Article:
What Happens After the Oil Boom?
Net U.S. imports of energy in 2013 were at their lowest level in more than 20 years because of domestic oil and gas production from North Dakota and Texas. Policymakers say it’s time to capitalize on those reserves, but the sustainability of the energy boom may present long-term risk.
The Energy Information Administration (EIA) said the rate at which overall energy imports declined last year was faster than the previous year. At the same time, the rate of export growth slowed while crude oil production increased by 15 percent, the same pace for 2012.
North Dakota oil production in January increased 26 percent year-on-year to around 933,000 barrels per day. An analysis from Wood Mackenzie shows production from the Bakken and Three Forks reserve areas will average 1.1 million bpd in 2014 and reach 1.7 million bpd in 2020.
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Last week, North Dakota Governor Jack Dalrymple told delegates at an economic summit in Chicago that his state recorded the strongest personal income growth for any U.S. state. The national average was 2.6 percent growth while the state’s average personal income increased 7.6 percent. For Texas, EIA said oil production in January increased at the same rate year-on-year as North Dakota’s, but reached 89 million bpd, the highest level since at least the 1980s.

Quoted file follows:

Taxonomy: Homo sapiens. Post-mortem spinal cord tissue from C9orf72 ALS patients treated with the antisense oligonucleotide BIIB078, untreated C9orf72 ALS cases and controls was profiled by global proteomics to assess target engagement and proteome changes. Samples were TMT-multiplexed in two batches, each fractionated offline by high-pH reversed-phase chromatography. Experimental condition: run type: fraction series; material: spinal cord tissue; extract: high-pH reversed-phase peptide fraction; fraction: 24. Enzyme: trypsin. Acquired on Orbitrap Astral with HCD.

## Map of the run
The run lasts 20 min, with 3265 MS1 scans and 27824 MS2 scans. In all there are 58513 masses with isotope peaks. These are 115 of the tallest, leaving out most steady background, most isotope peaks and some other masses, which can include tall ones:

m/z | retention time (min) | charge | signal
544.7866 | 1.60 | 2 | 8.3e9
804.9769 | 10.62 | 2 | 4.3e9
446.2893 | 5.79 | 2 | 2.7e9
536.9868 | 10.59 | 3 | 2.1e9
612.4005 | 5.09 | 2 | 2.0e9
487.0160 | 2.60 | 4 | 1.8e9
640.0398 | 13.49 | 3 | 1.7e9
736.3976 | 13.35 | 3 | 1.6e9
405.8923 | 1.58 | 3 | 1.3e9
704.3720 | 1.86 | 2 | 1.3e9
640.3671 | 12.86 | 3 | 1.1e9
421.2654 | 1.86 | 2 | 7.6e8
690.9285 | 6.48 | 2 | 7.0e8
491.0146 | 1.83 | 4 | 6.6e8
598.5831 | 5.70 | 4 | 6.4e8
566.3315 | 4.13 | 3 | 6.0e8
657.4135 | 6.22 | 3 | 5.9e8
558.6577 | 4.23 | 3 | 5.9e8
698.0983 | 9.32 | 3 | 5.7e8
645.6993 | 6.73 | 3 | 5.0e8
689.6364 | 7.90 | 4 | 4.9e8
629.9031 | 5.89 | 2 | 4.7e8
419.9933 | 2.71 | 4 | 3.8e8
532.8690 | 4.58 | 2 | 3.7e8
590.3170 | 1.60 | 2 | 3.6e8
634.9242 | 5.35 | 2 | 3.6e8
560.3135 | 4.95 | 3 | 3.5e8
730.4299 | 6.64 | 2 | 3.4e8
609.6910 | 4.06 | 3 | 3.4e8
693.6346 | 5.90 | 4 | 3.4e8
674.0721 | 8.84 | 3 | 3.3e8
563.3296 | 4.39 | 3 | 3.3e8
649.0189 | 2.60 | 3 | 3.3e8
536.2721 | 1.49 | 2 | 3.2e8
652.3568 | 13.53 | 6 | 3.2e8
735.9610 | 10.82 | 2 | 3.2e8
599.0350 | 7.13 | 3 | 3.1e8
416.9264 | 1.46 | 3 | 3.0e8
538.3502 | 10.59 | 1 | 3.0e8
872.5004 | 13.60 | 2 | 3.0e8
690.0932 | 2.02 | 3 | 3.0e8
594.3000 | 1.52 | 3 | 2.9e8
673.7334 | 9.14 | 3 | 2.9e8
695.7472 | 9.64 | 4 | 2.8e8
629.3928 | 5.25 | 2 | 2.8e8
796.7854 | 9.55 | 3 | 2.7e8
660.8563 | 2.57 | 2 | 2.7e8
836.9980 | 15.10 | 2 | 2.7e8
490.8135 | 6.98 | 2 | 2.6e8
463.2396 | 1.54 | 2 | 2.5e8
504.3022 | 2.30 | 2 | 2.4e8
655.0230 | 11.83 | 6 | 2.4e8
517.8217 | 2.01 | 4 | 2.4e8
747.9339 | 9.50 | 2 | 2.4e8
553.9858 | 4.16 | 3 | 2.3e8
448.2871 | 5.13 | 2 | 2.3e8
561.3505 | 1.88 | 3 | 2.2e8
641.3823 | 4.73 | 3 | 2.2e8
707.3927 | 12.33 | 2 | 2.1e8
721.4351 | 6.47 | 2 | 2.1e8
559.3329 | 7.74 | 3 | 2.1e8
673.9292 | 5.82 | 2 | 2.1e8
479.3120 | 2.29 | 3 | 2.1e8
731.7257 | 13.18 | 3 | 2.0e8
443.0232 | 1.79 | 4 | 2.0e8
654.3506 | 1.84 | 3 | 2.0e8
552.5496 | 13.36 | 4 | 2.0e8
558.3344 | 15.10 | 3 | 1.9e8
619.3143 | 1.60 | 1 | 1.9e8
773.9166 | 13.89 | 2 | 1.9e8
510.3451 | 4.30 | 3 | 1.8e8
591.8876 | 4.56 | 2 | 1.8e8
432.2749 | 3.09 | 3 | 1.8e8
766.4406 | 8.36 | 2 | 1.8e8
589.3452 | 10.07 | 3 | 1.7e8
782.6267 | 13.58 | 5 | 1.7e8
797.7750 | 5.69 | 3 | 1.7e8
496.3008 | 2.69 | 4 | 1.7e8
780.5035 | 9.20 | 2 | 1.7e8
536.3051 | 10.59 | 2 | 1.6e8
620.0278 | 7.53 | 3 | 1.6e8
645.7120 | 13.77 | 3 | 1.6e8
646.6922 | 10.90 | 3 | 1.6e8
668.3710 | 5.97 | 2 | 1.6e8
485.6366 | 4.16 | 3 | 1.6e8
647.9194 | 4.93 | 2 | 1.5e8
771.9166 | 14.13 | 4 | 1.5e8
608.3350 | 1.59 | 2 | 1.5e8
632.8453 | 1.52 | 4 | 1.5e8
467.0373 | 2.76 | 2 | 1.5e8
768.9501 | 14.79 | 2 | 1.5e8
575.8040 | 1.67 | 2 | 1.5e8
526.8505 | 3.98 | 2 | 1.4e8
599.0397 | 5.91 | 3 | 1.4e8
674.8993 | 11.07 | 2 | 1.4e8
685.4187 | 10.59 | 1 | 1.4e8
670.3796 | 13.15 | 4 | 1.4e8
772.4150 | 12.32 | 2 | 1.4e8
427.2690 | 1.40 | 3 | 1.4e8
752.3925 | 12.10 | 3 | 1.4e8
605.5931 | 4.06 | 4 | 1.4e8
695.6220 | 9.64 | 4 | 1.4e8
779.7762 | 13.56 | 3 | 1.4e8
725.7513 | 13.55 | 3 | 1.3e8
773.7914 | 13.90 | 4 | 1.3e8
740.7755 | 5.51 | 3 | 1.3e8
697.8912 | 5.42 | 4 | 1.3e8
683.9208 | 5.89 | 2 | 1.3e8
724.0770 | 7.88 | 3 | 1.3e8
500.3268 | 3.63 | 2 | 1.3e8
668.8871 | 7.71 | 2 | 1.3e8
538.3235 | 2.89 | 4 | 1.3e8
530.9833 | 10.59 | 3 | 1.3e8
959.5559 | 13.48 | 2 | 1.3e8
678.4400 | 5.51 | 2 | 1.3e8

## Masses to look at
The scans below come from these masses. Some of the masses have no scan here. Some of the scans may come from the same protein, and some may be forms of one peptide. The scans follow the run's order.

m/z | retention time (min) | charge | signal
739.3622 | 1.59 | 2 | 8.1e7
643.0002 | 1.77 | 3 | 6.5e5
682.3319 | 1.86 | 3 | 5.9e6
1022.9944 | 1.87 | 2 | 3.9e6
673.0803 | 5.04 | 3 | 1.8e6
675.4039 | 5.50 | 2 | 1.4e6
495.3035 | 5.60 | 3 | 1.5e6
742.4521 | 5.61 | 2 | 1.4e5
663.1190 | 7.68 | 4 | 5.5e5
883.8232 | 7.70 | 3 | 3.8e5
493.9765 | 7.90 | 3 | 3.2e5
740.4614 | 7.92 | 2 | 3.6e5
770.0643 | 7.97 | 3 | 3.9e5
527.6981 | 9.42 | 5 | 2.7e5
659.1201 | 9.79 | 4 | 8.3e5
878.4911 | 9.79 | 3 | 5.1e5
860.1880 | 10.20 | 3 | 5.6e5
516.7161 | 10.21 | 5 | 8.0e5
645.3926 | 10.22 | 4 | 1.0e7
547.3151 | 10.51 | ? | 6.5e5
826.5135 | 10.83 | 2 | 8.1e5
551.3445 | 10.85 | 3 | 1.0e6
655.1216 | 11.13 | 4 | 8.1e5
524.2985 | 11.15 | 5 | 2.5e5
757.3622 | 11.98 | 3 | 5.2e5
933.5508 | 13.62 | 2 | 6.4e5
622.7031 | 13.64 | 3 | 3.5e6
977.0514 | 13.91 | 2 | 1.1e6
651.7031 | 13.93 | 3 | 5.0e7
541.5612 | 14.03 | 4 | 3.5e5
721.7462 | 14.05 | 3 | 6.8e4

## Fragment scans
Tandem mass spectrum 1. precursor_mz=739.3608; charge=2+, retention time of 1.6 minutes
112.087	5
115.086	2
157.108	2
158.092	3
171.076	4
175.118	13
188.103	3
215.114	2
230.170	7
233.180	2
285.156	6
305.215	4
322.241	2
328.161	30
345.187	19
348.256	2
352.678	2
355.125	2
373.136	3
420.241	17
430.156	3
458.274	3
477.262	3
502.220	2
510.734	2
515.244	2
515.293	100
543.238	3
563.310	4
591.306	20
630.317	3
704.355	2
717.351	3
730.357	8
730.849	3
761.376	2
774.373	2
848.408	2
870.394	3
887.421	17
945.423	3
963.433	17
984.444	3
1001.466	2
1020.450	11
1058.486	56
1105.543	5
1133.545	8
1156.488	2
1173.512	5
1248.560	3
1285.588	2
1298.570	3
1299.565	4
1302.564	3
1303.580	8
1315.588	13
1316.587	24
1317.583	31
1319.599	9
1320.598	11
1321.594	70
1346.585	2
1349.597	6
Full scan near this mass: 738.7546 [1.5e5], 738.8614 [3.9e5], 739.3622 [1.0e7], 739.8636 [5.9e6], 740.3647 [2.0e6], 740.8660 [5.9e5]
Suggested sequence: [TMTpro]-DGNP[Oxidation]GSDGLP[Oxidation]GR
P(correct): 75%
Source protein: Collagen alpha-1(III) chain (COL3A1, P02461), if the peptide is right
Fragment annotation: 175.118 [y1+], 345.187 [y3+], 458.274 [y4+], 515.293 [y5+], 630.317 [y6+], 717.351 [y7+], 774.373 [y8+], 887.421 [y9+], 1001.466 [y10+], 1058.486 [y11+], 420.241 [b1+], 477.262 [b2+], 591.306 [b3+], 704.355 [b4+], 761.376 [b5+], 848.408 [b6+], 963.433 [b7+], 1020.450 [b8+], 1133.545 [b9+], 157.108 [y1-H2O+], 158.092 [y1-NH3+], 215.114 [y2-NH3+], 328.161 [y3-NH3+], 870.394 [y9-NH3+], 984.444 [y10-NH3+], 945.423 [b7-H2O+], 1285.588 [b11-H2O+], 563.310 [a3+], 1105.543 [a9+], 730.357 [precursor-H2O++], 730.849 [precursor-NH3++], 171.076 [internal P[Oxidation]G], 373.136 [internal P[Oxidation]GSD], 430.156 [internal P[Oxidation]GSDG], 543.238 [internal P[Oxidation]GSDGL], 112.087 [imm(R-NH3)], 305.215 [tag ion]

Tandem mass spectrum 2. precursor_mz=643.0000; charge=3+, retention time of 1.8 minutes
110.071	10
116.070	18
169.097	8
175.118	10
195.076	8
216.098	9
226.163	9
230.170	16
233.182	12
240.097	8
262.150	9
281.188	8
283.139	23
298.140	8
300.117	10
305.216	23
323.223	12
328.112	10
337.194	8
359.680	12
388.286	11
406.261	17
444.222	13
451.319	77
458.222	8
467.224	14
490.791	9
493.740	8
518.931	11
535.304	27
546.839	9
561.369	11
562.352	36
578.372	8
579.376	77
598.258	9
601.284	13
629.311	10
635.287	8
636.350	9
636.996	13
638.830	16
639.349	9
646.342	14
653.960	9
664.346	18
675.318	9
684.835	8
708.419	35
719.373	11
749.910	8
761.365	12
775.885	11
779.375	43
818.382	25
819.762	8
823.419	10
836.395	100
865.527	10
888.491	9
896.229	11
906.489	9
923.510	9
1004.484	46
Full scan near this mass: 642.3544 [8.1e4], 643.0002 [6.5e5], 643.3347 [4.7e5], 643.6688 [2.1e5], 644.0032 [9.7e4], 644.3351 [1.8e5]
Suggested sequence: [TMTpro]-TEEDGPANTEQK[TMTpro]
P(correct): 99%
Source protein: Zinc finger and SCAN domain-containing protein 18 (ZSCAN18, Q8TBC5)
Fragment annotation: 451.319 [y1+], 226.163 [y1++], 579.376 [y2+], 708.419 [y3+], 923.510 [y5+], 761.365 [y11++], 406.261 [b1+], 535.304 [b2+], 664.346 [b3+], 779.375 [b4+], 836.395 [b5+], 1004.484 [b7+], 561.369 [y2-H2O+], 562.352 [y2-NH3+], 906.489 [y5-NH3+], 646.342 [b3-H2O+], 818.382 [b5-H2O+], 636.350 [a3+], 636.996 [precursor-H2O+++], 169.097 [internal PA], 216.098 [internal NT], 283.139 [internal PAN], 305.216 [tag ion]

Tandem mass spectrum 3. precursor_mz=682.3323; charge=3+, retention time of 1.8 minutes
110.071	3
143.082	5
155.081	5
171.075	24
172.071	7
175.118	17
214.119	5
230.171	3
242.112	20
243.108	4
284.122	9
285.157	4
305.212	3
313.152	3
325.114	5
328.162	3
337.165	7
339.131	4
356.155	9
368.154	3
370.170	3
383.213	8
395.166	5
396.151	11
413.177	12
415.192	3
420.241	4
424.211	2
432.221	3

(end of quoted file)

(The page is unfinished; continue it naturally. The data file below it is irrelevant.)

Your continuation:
The U.S. Department of Commerce said oil and gas extraction were the main contributors to earnings growth in states like North Dakota and Texas last year. Earnings growth rates in each of those states outpaced the national average not only in 2013, but in each of the four years since the onset of the recession.